mind? " Ah !" then he cries, half madd'ning with Hence bold ufurper of that heaven-taught despair,

pow'r " Is this the freedom I was call'd to Marc? Which wings with ecitacy man's tranfien! " Where is my clay-built hut, where wont hour! to reign

Which bids the eye of reason cloudless Mine, ! The little monarch of Love's free domain? And gives mortality a charm divine ! " My smiling partner cialp'd me to her 'M:dit the wild winds the lordly cedar cow'rs; breait,

Progreflive days invigorate its pow'rs ; 66. My infants bless'd me ere I lunic to rest!" The earlier branches, with'ring as they spread,

Turn to the Nobles ! There let pity view Ruund the firm rout their cuai feit frlige hed; The Many fuff'ring for the guilty Few ! While the proud tree its verdini head rears Perith the wretch, who, fanction'd by his hizli, birth,

Waves to the blast, and feems en pierce the flsy; Prelumes to perfecute the child of worth ! Till the rich crunk, matur'd hy langili'wing Perith the wretch who tarnishes descens

years, By the vile vaunting of a life ill spene! Through all their wond'rous changes, braves Who sullies proud propinquity of blood,

the spheres; Yet frowns indignant on th: low-born good! Flings its rich fragrance on the gales chat Who Thields his recreant burom with a name, sweep And, first in infamy, is last in fame!

Thelrumid forehead of the mountain's Iteep; Yet let reflection's eye discriminate

Mocks the fierce rage of elemental war, The diff'rence 'twixt the mighty and the The bull's red sulphur, and the thender's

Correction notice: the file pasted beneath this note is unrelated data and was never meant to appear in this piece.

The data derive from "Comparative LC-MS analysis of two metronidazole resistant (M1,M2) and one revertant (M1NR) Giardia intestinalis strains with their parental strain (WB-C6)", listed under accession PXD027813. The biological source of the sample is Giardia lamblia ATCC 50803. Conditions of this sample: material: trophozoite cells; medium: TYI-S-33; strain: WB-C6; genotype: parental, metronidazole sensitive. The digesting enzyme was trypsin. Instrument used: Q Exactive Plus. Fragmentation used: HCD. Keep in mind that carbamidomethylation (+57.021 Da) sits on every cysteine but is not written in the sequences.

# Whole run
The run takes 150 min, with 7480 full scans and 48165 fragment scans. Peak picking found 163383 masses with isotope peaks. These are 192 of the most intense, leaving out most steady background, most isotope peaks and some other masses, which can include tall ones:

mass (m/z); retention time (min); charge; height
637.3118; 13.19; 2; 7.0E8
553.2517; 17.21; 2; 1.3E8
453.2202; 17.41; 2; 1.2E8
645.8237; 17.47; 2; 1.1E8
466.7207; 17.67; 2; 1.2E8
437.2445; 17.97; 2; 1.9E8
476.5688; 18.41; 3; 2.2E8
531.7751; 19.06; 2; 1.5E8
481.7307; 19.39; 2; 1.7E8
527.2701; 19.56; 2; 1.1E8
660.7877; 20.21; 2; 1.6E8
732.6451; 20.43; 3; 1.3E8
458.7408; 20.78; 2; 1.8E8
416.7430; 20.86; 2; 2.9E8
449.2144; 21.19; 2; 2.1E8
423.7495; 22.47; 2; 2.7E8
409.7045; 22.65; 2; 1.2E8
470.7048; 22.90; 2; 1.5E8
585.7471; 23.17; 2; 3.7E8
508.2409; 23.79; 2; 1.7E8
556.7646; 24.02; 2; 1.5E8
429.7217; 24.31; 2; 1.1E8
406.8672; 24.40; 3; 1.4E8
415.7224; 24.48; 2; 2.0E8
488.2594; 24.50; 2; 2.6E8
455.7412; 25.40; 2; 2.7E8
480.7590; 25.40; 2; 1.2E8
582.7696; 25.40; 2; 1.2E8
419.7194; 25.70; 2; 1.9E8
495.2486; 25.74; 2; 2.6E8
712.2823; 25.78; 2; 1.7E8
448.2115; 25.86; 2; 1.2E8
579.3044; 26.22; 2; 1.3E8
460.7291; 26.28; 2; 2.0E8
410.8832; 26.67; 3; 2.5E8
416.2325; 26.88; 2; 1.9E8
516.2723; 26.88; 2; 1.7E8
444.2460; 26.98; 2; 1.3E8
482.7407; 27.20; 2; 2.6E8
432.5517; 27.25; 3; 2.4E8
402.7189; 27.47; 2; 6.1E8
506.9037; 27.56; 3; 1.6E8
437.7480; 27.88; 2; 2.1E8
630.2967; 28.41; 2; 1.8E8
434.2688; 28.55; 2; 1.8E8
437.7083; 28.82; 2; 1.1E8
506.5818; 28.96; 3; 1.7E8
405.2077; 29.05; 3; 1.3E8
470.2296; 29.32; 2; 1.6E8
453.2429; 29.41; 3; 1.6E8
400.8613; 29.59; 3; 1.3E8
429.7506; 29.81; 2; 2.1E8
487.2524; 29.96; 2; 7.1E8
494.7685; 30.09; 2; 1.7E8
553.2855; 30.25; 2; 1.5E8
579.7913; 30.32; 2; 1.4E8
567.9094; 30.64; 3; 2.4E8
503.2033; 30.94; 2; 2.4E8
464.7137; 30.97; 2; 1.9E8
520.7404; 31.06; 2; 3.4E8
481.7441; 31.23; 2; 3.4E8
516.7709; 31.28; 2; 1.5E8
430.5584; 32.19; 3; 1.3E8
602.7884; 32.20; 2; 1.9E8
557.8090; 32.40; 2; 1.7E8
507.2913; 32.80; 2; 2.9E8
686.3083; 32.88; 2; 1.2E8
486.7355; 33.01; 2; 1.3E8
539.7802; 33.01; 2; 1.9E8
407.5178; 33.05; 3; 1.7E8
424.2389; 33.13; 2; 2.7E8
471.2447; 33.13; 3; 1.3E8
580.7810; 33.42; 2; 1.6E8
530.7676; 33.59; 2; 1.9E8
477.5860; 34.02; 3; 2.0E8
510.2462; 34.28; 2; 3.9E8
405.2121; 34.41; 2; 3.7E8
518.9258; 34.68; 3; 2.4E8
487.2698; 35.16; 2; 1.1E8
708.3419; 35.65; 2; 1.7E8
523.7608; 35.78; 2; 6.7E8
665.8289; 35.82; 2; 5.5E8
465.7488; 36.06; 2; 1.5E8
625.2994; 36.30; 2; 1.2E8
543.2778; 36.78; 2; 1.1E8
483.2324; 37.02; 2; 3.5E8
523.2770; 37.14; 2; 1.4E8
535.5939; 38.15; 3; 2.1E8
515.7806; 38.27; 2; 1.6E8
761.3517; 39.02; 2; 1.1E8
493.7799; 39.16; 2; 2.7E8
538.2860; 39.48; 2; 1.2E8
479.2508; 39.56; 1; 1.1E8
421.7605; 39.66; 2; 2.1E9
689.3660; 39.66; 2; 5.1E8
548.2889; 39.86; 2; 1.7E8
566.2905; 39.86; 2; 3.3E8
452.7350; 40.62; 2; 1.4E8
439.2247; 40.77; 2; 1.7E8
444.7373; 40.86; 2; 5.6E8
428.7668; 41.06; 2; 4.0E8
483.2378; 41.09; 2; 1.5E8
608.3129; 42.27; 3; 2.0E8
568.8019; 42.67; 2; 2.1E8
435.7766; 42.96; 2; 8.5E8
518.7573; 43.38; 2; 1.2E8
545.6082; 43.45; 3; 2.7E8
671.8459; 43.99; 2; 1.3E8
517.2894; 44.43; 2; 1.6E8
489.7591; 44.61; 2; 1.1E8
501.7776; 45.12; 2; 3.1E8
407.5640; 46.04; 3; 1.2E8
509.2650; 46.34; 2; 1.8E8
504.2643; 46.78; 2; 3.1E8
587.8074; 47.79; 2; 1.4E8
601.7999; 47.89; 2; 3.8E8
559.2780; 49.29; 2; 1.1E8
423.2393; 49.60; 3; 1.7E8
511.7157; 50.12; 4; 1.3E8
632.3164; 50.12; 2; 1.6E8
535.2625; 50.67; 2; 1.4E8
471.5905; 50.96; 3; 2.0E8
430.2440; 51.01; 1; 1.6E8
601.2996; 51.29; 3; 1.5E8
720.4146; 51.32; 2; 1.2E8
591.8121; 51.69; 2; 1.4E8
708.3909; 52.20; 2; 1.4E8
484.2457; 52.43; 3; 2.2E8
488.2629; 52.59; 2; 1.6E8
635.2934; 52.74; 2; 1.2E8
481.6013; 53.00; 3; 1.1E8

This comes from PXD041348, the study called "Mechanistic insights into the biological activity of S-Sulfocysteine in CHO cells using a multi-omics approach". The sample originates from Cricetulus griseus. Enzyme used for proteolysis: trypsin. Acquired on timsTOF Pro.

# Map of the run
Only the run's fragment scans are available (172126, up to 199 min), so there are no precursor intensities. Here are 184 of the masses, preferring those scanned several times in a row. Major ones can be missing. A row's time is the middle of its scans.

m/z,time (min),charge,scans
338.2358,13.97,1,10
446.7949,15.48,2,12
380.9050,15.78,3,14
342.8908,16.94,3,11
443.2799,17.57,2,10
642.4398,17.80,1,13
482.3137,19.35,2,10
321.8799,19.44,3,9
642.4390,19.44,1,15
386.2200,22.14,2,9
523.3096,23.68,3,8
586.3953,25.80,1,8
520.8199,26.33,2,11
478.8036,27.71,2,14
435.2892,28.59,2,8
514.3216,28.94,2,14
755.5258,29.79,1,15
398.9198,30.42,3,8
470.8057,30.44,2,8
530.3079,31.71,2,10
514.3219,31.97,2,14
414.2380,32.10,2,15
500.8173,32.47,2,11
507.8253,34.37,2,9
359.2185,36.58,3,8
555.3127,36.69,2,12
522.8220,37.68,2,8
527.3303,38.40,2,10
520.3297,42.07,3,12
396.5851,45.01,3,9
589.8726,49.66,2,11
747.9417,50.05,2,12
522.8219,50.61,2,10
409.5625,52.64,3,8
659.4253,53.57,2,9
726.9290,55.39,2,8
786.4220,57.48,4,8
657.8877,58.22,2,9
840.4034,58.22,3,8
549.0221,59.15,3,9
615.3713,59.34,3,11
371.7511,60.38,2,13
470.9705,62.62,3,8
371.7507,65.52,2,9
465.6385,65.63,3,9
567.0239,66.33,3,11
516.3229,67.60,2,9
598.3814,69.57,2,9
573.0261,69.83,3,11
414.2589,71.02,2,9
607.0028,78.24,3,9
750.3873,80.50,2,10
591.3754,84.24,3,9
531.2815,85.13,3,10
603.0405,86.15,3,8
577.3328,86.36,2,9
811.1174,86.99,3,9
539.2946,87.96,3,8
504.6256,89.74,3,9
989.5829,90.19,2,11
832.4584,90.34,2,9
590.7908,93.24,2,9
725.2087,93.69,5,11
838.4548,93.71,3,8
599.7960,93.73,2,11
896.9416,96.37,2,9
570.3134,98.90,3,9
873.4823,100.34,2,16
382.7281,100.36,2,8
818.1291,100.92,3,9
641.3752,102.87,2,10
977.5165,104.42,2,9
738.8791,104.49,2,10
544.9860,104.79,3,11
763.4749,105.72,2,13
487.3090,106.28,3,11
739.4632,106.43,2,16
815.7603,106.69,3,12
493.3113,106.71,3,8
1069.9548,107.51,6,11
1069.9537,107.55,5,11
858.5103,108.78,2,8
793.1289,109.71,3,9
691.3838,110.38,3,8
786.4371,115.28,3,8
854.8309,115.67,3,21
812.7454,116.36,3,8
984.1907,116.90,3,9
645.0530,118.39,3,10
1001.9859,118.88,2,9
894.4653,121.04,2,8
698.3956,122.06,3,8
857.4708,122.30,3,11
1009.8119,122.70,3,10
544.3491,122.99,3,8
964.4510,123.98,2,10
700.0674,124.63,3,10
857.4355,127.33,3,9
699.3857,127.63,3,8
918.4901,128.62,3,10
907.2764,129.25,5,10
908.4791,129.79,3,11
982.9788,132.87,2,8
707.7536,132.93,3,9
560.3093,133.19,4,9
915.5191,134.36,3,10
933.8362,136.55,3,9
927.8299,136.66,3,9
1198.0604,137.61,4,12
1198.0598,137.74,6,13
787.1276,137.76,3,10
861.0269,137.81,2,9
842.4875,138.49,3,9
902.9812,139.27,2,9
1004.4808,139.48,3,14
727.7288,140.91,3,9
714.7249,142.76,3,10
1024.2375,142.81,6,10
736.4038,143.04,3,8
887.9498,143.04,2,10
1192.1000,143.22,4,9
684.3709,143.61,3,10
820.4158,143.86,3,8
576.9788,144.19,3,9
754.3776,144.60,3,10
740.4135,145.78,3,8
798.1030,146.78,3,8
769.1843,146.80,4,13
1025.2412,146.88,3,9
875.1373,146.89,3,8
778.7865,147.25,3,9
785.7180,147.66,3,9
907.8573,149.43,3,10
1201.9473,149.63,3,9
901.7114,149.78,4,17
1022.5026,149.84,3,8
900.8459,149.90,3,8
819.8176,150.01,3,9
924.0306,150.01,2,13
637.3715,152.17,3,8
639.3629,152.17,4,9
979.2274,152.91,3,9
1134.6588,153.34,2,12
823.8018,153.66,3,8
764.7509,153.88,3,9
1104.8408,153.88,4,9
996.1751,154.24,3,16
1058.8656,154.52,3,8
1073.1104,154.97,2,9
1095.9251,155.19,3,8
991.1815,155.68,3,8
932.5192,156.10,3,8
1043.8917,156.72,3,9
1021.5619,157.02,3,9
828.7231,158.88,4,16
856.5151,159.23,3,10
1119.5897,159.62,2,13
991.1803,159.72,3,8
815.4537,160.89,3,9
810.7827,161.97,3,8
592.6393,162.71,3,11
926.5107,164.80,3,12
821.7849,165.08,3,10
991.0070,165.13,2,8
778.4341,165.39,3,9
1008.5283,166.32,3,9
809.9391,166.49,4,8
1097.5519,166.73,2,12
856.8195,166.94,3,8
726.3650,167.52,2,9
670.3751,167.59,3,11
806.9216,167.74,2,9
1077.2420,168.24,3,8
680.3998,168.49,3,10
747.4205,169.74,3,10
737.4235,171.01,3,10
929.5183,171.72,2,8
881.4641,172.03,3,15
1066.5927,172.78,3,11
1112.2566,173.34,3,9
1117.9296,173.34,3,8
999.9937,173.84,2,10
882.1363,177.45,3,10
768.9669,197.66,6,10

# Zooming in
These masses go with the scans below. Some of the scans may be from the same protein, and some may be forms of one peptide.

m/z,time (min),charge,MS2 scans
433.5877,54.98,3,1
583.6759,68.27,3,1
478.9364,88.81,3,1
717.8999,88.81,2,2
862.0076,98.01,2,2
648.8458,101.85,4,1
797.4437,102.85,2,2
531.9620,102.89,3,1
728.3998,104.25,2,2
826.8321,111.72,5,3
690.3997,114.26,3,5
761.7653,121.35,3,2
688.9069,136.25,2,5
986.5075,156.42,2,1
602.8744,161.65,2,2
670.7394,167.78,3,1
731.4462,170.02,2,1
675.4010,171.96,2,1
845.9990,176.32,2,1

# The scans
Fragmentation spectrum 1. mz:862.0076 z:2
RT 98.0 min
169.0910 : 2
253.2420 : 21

great! Virtue is ftill illustrious, still fublime, And when around the shatrer'd loagments lie, lo ev'ry itation, and in ev'ry clime!

The tricken victims of time iniuriate lky-Truth can derive no eminence from birth, Ainidit the wrecks of nature stenis to clinib Rich in the proud fupremacy of worth, Supreinely grand, and awfully tublime. Its blert dominion, vast and unconfu'u, Its crown eternal, and its throne the mind ! To this Poem is pretixed a Portrait of Then Heaven- forbid that prejudice thould the Queen of France, drawn by the scao,

Marcimoncfs de Marochia. With jaundic'd eye, the dignities of man!


Brief Reflections relative to the French Clergy, carnestly fuimiceerd to the

humane Consideration of the Ladies of Great Britain. Ly the Author of Evelina and Cecilia. 8vo. is. Od. Cadell.

THE Writer of this pamphict very from it; we fall only fov, that it is

humancly appropriates the prolits writian wild the fame clegance of that may arise from the sale of it to the itric, acuicers si cifervation, and relief of the French Emigrant Clergir., pirit of shiuntheroidaicharatteries Be thall, therefore, make no extracts all lrs. D'orollcoction.